Tuesday, July 13, 2010

Project Niagara idea shelved in Niagara-on-the-Lake

Well, we got the computer back in short order and with a good cleaning and tune up from the good guys at Beatties Basics on Vansickle Road, the old beast is up and running again, so thanks to Tony and the gang for the help! That being said, I have to jump on this story as it is fresh off the wire this afternoon and I suspect this will be a topic of conversation in the coming days...

Remember the hotly-debated Project Niagara plan to build a summer home for the Toronto Symphony and National Arts Centre Orchestras in Niagara-on-the-Lake? It was a hot-button issue this time last year after the announcement was made the plan would indeed go ahead on a 268-acre side on Lakeshore Road presently owned by Parks Canada. Well, it was announced late this afternoon in a press release from the National Arts Centre in Ottawa the two orchestras would end efforts to create an international summer music festival in Niagara-on-the-Lake.

This has been in the works with both orchestras for over five years now, although it really only came to the public's attention in the past year or so. The intent was to create an international summer music festival in Niagara that would rival both the best in the world, such as Tanglewood or the Salzburg Festival in Austria. It was projected the Project Niagara initiative would pump close to $ 100-million annually into the Ontario economy.

The proposed site is presently closed off to the public, and for most of the past century the property was used by the Department of National Defense for training exercises. That in itself seems rather ironic in this day and age, having a vast area just outside of a tourist town for training exercises for the Department of National Defense! There would have had to be a major cleanup of the site which Parks Canada was willing to do, and there would also have to have been major infrastructure improvements in the area, beginning with the widening of Lakeshore Road in that area - no mean feat with much of the surrounding area now occupied by residential developments both new and old.

According to Peter Herrndorf, President and CEO of the National Arts Centre, in the release that went out today, "It's been an extraordinary labour of love for everyone involved, and we hope that others will follow in our footsteps to pursue this dream in the years to come." Andrew Shaw, President and CEO of the TSO, stated "The feasibility and sustainability work on this concept is now done, and perhaps when the economy improves others will revive this wonderful idea."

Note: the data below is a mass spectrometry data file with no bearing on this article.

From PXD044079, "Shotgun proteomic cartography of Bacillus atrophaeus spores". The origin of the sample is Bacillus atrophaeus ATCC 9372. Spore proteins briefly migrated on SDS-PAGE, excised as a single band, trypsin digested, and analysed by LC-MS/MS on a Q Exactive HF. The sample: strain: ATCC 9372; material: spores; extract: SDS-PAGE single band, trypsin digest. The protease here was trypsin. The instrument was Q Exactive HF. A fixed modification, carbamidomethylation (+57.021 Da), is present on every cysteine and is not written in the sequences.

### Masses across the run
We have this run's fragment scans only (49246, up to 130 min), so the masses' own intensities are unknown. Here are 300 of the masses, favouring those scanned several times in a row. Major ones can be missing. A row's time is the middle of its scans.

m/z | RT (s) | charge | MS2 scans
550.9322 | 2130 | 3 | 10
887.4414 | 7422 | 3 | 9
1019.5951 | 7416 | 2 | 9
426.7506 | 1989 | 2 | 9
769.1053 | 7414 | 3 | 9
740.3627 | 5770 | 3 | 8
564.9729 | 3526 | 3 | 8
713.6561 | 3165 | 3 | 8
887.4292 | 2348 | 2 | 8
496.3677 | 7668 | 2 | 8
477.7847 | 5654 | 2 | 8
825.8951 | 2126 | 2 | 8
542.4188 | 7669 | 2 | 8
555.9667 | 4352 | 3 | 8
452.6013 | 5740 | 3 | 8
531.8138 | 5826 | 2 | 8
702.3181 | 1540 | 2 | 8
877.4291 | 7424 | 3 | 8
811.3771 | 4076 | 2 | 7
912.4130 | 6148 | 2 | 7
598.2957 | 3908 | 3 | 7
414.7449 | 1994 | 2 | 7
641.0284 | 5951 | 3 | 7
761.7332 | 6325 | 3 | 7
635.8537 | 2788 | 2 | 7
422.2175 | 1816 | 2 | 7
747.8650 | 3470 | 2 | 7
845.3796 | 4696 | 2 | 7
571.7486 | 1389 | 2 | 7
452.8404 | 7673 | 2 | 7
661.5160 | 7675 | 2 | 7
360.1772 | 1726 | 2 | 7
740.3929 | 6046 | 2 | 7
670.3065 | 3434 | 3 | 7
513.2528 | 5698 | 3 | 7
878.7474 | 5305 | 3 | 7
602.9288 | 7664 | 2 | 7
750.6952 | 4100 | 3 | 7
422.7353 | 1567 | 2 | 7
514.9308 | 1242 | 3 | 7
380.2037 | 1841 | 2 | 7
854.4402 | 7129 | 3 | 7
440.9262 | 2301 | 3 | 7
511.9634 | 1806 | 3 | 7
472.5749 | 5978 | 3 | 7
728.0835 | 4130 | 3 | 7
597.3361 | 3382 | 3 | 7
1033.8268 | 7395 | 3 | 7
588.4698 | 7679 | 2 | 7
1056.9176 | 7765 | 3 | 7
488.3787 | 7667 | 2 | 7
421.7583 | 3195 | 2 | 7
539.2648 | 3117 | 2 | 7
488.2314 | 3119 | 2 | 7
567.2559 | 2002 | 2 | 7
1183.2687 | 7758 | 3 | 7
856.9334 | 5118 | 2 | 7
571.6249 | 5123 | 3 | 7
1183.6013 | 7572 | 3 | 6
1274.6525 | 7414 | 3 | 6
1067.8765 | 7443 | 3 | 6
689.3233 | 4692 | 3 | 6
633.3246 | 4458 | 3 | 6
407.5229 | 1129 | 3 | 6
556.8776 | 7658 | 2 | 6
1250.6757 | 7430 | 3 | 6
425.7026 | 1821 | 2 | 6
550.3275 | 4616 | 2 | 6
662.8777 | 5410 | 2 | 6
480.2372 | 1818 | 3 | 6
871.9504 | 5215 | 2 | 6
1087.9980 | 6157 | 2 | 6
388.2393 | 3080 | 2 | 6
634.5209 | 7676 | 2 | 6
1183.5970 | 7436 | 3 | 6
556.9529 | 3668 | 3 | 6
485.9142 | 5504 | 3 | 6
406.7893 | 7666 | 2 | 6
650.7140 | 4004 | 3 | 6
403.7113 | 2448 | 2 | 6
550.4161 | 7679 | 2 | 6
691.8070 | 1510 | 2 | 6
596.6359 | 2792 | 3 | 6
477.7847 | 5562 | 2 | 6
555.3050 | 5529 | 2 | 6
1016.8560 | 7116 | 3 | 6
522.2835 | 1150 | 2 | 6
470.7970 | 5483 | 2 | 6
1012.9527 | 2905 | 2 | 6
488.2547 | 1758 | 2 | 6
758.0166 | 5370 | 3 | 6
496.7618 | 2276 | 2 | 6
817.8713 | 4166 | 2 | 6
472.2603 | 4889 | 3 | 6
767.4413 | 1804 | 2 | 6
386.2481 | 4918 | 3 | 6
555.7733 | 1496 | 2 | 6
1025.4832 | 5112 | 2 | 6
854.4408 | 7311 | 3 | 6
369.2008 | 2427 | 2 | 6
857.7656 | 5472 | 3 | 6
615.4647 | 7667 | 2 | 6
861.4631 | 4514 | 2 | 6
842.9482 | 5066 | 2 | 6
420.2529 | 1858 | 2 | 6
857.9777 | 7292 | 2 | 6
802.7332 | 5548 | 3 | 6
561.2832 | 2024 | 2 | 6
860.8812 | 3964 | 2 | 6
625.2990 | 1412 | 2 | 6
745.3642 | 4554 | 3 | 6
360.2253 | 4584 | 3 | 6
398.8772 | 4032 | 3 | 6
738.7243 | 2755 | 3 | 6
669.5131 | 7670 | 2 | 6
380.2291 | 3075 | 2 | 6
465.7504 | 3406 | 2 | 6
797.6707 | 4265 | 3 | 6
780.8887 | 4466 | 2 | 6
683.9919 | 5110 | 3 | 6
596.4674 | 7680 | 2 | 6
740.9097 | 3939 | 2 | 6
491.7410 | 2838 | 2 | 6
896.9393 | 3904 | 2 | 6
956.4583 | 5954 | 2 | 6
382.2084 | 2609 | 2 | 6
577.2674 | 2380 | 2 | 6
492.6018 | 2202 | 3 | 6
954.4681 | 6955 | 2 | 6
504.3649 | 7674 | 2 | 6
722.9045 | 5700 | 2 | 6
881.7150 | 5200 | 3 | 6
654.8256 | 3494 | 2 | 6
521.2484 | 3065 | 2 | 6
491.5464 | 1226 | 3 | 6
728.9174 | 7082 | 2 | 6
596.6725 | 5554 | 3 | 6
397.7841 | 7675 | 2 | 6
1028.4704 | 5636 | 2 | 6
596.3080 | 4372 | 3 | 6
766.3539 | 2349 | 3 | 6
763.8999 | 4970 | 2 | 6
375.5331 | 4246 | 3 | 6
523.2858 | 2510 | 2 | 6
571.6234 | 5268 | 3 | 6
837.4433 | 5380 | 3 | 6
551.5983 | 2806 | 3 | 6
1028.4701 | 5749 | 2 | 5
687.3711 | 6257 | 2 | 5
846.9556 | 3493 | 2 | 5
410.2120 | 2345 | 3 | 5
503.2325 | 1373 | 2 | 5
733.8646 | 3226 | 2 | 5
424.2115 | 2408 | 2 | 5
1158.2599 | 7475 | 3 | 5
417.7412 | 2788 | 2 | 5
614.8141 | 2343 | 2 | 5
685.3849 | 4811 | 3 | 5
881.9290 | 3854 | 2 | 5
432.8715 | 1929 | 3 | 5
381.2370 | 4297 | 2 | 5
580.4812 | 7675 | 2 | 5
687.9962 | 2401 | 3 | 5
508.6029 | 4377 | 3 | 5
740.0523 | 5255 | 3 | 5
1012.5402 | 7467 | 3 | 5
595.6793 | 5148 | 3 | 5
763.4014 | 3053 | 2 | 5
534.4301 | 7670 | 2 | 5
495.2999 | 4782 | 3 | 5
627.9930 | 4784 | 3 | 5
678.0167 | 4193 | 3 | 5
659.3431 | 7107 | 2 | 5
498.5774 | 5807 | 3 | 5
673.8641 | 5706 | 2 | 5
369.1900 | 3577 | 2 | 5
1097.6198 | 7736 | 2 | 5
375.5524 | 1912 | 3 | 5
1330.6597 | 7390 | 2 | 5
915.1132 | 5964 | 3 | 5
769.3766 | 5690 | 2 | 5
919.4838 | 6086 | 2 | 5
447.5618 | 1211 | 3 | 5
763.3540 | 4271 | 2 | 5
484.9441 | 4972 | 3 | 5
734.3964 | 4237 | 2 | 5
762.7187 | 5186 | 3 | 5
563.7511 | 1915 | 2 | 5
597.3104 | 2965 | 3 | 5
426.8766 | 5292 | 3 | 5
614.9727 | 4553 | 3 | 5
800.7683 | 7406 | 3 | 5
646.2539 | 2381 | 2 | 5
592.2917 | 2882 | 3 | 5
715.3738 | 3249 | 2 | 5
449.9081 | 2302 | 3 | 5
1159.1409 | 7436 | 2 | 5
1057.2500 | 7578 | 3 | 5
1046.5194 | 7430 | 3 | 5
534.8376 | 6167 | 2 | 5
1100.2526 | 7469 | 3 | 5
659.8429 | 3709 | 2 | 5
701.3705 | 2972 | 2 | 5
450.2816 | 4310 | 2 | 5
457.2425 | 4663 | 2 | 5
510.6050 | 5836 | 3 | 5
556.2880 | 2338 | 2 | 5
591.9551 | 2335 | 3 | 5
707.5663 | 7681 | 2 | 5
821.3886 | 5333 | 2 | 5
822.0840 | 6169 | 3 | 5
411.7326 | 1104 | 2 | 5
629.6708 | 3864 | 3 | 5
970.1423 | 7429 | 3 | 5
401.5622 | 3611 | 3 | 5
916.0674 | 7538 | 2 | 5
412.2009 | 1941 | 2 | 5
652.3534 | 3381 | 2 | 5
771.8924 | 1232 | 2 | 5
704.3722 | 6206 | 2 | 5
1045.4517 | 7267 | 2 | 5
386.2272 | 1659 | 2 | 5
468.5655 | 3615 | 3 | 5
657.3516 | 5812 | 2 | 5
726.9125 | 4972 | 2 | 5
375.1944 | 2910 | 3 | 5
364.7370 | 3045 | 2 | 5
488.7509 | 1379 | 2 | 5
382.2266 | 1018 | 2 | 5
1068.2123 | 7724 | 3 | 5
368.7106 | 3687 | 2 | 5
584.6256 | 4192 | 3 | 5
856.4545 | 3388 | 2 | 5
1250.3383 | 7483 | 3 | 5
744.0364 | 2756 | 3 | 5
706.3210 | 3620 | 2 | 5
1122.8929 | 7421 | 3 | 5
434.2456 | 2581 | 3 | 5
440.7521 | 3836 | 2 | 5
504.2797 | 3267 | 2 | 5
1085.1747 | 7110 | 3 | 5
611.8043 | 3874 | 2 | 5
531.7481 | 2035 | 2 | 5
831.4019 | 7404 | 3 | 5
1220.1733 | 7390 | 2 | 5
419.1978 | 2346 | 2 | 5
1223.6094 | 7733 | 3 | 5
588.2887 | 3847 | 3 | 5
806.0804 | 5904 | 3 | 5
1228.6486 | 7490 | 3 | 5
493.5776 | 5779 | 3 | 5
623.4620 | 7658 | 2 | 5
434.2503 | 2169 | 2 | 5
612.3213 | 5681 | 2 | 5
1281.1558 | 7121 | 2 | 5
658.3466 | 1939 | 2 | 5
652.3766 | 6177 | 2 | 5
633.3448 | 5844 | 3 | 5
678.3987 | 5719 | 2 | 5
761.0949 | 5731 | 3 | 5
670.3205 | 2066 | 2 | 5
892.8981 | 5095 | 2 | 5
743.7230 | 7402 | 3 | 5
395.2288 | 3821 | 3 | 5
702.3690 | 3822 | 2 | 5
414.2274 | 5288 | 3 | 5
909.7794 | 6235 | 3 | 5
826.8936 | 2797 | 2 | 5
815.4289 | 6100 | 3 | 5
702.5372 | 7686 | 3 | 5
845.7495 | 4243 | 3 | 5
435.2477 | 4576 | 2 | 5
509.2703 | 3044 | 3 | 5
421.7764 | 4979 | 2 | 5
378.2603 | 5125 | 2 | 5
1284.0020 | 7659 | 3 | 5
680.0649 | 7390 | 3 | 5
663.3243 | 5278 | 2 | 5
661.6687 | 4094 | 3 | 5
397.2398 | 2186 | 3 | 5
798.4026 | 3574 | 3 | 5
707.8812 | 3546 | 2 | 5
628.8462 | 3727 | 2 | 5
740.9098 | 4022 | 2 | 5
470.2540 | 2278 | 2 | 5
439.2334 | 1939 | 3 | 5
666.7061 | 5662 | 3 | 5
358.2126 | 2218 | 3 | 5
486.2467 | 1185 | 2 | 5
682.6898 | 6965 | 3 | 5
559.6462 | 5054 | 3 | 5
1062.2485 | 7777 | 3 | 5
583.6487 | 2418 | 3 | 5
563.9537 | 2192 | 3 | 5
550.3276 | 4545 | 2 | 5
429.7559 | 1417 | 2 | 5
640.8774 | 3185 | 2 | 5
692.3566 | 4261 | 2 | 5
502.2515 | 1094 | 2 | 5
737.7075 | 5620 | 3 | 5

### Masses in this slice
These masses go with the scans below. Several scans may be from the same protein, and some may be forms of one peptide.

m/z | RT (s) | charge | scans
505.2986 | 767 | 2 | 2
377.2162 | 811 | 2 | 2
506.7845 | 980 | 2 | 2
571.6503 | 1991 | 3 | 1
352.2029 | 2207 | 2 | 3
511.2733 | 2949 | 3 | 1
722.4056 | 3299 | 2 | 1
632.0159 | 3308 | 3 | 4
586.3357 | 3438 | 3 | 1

So, even though it is "a wonderful idea", why have the two CEOs and their respective organizations gotten cold feet? One can only speculate at this early stage, but one suspects the economy might have more than a little to do with it, as this was a major undertaking for both orchestras that realistically could only be used a few months of the year at most. I wonder if the efforts of those opposed to the Project Niagara plan had something to do with it as well, as they were indeed vocal over the past year or so. Perhaps, too, they just felt the time was not right for such a costly undertaking regardless of the economy. But what we do know is the plan is dead for the time being and likely won't be revived anytime soon.

Personally, I liked the idea of such a large undertaking, as it would bring much-needed tourism dollars into the area and certainly complement the existing arts institutions in Niagara. And with the new performing arts centre moving forward in downtown St. Catharines, the two venues would certainly offer a one-two punch for those who patronize the arts. But perhaps that was part of the problem: two much arts space available for too few patrons of the arts. Now who would have thought that would ever be the case in Niagara, eh? I don't want to say the downtown performing arts centre would steal some of the Project Niagara thunder, but one has to wonder if two large-scale venues in Niagara would or could be sustained in the long run.

Perhaps, too, the opposition was simply too vocal to be ignored? Who knows. What I do know is Music Niagara, our present, home-grown music and arts festival in Niagara-on-the-Lake, set to get underway this week for another wonderful season of music-making, will be no doubt breathing a sign of relief. They may lack the dollars to bring in the big guns of classical music and the large-scale venues to house the performances, but the Music Niagara festival seems to fit Niagara arts patrons like the proverbial glove, so maybe this is a blessing in disguise.

I hope this is not the end but rather the beginning of a future summer home for one or the other or ultimately both orchestras in Niagara. Let's give it some time to settle down and perhaps revisit the idea in the not-too-distant future and see if opposing sides can work out a plan that works for everyone. And if the economy improves, all the better: we'll be in a better position to take advantage of the plan rather than lament the loss of a great idea. I don't think this is over yet, and I hope it indeed isn't. Just a stepping back and reassessing of the situation. We'll see...

July 13th, 2010.